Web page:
Process heaters, such as immersion heaters, use a range of sensor options to accurately measure and adjust the heat of a manufacturing process. If you’re a design engineer using the latest heating products, your process heater typically uses one of these three types of sensor:
- Resistance temperature detector, or RTD
A thermocouple uses a metal junction of two different types of wire to measure the voltage. When the temperature changes at the measuring point, so does the electron density of each metal wire. This varying electron density is the voltage, which is measured at the connection point. These changes in voltage are read by the process controller, which uses a mathematical formula to calculate the relationship between voltage and heat and adjusts the temperature of the heater bundle as necessary to increase, decrease or maintain the ideal temperature for your industrial process.
RTDs operate on a similar principle and use resistance to determine temperature. These sensors are ideal for repeatable precision and more accurate assessment of your processing system.
Thermistors are ideal for rapid testing and accuracy in their measurement. Compare each of these sensor options to determine whether you need to replace your existing sensor option or consider a new way to measure your industrial heating operation. Watlow is a global supplier of thermal solutions and offers a complete line of thermocouple, RTD and thermistor sensors for your industrial application.
Signs of a damaged sensor
When you use a circulation or immersion heater for an industrial process, more precision heating is required. These complex heating systems require tighter control to maintain the necessary temperatures to achieve industry-leading performance. When a thermocouple or other sensor is damaged, your advanced thermal system may suffer as a result. If your processing output appears to have inconsistencies or compromised quality, use a secondary device to see if your sensor is measuring the correct temperature. If not, here are a few troubleshooting steps to try before replacing the sensor:
- Relocate the sensor
- Replace the sensor insulation
- Adjust the setpoint
- Install higher output cabling
Thermocouples and RTDs can become damaged and incorrectly read the current and temperature of your heating products. If you have unusual temperature fluctuations or temperature differences between multiple heater bundles, a replaced or repaired sensor can restore your heating process to optimal performance.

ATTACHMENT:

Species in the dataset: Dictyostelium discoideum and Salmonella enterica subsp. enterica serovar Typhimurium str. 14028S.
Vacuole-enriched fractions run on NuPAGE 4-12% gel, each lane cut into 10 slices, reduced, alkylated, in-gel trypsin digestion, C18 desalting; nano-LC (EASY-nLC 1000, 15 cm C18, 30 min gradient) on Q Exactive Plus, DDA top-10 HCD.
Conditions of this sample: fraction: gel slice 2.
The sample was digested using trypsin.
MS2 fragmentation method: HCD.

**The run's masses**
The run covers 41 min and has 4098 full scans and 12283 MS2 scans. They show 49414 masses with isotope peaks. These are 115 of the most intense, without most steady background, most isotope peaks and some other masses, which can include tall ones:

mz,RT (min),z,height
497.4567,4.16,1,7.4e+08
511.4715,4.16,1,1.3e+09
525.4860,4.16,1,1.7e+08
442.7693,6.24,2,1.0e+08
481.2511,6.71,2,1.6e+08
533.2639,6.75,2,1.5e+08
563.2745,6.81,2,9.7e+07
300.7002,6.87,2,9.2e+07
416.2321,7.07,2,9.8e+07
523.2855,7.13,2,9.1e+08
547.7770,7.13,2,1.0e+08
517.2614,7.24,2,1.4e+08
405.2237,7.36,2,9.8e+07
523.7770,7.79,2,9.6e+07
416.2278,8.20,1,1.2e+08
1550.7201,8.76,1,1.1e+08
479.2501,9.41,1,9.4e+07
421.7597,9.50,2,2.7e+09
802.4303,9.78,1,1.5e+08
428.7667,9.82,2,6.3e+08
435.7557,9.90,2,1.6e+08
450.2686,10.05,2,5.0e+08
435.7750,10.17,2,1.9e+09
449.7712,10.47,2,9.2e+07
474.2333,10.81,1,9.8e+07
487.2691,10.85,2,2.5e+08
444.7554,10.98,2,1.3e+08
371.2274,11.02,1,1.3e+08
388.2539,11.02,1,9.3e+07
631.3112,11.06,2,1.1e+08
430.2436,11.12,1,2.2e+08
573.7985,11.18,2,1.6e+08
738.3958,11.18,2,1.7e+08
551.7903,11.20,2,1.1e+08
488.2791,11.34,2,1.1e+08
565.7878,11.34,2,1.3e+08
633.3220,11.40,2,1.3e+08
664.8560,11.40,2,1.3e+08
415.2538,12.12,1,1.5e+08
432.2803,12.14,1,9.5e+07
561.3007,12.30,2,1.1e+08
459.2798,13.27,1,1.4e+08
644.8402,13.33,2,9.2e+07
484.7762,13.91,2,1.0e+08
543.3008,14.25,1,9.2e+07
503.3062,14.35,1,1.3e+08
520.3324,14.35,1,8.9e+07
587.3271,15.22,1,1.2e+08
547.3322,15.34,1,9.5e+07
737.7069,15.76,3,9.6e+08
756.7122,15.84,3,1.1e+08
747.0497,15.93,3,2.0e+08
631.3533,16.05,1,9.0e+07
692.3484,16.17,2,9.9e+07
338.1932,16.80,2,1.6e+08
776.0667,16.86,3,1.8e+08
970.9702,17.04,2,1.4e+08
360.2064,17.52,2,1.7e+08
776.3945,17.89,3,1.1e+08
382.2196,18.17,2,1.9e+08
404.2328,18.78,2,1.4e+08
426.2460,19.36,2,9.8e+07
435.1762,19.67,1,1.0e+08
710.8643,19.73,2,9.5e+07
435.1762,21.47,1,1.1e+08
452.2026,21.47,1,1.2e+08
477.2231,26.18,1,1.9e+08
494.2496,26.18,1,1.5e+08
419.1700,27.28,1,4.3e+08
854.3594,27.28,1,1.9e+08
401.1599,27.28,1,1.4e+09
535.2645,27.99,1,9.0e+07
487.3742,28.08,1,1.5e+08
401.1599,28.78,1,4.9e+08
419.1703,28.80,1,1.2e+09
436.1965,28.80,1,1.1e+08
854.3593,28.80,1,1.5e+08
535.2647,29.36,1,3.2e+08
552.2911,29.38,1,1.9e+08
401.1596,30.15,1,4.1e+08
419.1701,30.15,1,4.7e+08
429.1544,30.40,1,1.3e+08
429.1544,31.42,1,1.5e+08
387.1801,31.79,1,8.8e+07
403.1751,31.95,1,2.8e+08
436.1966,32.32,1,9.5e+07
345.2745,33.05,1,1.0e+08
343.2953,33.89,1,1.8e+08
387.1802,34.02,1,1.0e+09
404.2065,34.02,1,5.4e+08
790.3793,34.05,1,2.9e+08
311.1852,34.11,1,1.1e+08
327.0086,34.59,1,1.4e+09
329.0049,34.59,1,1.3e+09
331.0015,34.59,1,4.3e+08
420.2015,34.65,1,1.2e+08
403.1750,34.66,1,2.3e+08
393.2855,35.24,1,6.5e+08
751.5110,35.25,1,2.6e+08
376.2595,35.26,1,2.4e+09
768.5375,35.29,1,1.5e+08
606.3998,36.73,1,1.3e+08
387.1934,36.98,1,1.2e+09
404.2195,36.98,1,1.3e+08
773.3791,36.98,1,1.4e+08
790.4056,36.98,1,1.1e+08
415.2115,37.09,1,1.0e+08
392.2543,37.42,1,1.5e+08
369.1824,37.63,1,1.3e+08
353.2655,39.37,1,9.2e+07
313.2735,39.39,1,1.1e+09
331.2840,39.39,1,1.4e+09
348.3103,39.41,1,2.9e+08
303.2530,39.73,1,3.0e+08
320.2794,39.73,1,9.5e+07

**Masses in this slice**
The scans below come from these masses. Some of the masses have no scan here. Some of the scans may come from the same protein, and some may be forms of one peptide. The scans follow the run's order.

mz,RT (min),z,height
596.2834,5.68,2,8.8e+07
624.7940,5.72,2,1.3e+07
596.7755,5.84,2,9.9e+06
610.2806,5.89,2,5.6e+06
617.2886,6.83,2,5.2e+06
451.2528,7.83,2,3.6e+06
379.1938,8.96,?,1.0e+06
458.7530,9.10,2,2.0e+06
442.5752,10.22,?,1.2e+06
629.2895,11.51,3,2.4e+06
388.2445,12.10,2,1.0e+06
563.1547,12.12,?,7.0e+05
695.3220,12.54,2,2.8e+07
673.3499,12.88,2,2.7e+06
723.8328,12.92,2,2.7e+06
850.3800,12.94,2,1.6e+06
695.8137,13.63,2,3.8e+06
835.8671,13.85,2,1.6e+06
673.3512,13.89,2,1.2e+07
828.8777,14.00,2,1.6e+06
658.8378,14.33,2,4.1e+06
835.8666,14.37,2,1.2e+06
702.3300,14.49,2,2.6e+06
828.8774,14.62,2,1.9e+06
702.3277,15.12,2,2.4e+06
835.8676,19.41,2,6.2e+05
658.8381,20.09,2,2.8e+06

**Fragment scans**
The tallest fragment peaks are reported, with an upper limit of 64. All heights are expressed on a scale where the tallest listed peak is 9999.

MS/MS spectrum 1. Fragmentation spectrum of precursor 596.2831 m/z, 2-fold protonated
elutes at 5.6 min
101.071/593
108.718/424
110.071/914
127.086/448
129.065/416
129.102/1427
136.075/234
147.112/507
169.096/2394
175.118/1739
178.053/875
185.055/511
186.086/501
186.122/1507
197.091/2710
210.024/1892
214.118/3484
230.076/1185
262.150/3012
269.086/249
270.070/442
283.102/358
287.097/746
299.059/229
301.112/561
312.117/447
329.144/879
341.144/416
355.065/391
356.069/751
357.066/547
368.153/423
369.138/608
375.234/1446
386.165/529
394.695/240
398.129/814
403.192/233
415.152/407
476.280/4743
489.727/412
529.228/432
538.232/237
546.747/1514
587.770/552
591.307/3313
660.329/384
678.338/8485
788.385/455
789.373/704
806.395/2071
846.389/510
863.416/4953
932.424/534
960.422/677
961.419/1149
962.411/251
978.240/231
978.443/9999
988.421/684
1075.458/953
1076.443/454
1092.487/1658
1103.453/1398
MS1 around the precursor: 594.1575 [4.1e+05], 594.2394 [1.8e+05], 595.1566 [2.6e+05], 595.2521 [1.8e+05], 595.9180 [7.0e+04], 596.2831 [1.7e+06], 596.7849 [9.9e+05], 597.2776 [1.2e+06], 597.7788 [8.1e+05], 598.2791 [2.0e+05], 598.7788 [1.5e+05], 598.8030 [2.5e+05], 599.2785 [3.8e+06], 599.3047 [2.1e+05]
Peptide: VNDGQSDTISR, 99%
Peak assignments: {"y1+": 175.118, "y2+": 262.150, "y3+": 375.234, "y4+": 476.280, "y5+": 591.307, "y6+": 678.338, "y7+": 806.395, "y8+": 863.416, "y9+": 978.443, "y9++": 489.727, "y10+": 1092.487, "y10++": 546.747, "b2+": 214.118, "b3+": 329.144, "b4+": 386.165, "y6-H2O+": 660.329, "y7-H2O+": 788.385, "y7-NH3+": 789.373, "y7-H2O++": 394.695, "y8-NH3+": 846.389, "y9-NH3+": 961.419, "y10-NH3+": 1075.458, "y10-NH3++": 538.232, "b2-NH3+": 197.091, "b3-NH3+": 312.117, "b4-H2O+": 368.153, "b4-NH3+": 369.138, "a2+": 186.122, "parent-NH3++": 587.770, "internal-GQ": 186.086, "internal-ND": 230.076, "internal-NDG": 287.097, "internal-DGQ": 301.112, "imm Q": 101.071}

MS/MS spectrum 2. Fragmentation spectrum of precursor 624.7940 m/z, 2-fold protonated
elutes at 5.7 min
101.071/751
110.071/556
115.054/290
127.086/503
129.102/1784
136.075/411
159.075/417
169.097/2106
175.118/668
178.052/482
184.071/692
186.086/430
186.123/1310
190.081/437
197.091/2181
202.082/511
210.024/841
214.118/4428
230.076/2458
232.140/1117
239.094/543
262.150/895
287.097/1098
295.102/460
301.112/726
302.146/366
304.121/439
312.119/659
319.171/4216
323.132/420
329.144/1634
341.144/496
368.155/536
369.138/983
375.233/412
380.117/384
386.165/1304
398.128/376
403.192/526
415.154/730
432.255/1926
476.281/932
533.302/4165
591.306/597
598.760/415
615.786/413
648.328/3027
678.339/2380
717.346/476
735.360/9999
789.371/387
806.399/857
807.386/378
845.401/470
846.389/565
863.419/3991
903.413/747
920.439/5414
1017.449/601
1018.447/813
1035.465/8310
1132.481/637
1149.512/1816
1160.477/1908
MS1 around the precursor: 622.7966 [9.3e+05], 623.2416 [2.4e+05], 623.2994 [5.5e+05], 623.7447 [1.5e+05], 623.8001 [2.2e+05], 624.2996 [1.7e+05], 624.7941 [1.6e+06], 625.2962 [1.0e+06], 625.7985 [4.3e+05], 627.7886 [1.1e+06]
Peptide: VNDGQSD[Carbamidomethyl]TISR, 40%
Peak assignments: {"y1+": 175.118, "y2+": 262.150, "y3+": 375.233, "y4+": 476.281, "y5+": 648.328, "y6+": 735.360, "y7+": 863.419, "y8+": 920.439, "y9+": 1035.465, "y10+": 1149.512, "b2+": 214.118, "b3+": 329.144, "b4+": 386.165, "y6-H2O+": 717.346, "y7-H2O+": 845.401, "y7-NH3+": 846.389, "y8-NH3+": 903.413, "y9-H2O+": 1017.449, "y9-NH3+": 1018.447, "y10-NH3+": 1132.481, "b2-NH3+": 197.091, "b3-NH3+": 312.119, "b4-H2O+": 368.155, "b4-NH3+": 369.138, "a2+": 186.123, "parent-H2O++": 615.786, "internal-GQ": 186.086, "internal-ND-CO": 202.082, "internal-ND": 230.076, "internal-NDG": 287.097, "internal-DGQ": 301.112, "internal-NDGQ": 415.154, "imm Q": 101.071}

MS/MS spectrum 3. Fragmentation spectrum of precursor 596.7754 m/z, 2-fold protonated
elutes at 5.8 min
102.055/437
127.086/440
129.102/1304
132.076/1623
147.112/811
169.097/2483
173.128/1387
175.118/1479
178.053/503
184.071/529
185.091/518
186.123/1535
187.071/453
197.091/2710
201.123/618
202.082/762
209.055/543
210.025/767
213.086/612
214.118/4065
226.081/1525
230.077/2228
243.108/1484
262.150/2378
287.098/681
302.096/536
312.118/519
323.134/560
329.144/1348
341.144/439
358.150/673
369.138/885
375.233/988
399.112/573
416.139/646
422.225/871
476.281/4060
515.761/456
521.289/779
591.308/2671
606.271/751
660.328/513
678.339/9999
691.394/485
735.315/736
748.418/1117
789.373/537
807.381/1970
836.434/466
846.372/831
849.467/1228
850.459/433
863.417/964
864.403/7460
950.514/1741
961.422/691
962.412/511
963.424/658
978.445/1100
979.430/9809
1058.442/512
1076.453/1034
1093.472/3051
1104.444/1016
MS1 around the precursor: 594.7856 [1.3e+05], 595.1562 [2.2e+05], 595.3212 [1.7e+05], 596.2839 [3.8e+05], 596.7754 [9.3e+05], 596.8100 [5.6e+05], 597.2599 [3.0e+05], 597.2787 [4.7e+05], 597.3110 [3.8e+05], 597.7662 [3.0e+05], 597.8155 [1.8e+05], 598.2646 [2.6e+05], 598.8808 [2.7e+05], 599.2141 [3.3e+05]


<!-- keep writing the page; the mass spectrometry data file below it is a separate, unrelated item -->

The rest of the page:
Removing a sensor
Learn how to remove a damaged thermocouple or RTD to keep your industrial process moving forward. Before removing or replacing your heater bundle, try these steps first to remove and replace your sensor.
Sheath thermocouples or RTDs commonly use hose clamps and compression fittings to secure the sensor in the optimal sensing location. Remove the clamp from the element leg and loosen the fitting inside the terminal enclosure to loosen the sensor assembly from your heating system.
Once the clamps and fittings are removed, pull the sensor through the terminal enclosure to remove it from the heater. Be careful not to damage the sensor while removing, as the issue may be in the wiring or other area rather than the sensor itself. Remove the compression fitting from the bottom of the terminal enclosure to completely remove the sensor from the heater bundle.
Inspect and test your thermocouple or RTD for voltage, resistance, continuity or other electrical issues. Look for signs of damage and replace a compromised heat sensor with the following steps.
Purchase a new sensor from Watlow that matches your heating products and industrial process requirements. In order to replace your sensor, you will need to replace the compression fittings, and clamps and ensure the wiring is still functional. You can also configure the ideal sensor using Watlow’s Visual Designer™ which provides visual feedback as you go.
New compression fittings will secure your new RTD or sheath thermocouple to the ideal measurement point. Install a new compression fitting at the bottom of the enclosure before inserting your new sensor.
OEMs and manufacturers need superior sensors for uncompromising quality and performance. Watlow process heating systems and sensors are industry leading solutions for your immersion, circulation or process heating needs.
Once the sensor is about 1/4-inch above the compression fitting at the enclosure bottom, secure it with clamps and compression fittings. A clamp prevents the sensor from moving out of the optimal sensing position. In many systems, the clamp worm gear should be tack welded. Never tack weld the heating element. The compression fitting should be tightened just past finger tight, around 1 and 1/4 turns past. Over tightening can damage the fitting.
The final step is to check the pressure of the compression fitting to be sure it is free from leaks. Design engineers need to then adjust the temperature controller, calibrate the new sensor and test it for accuracy.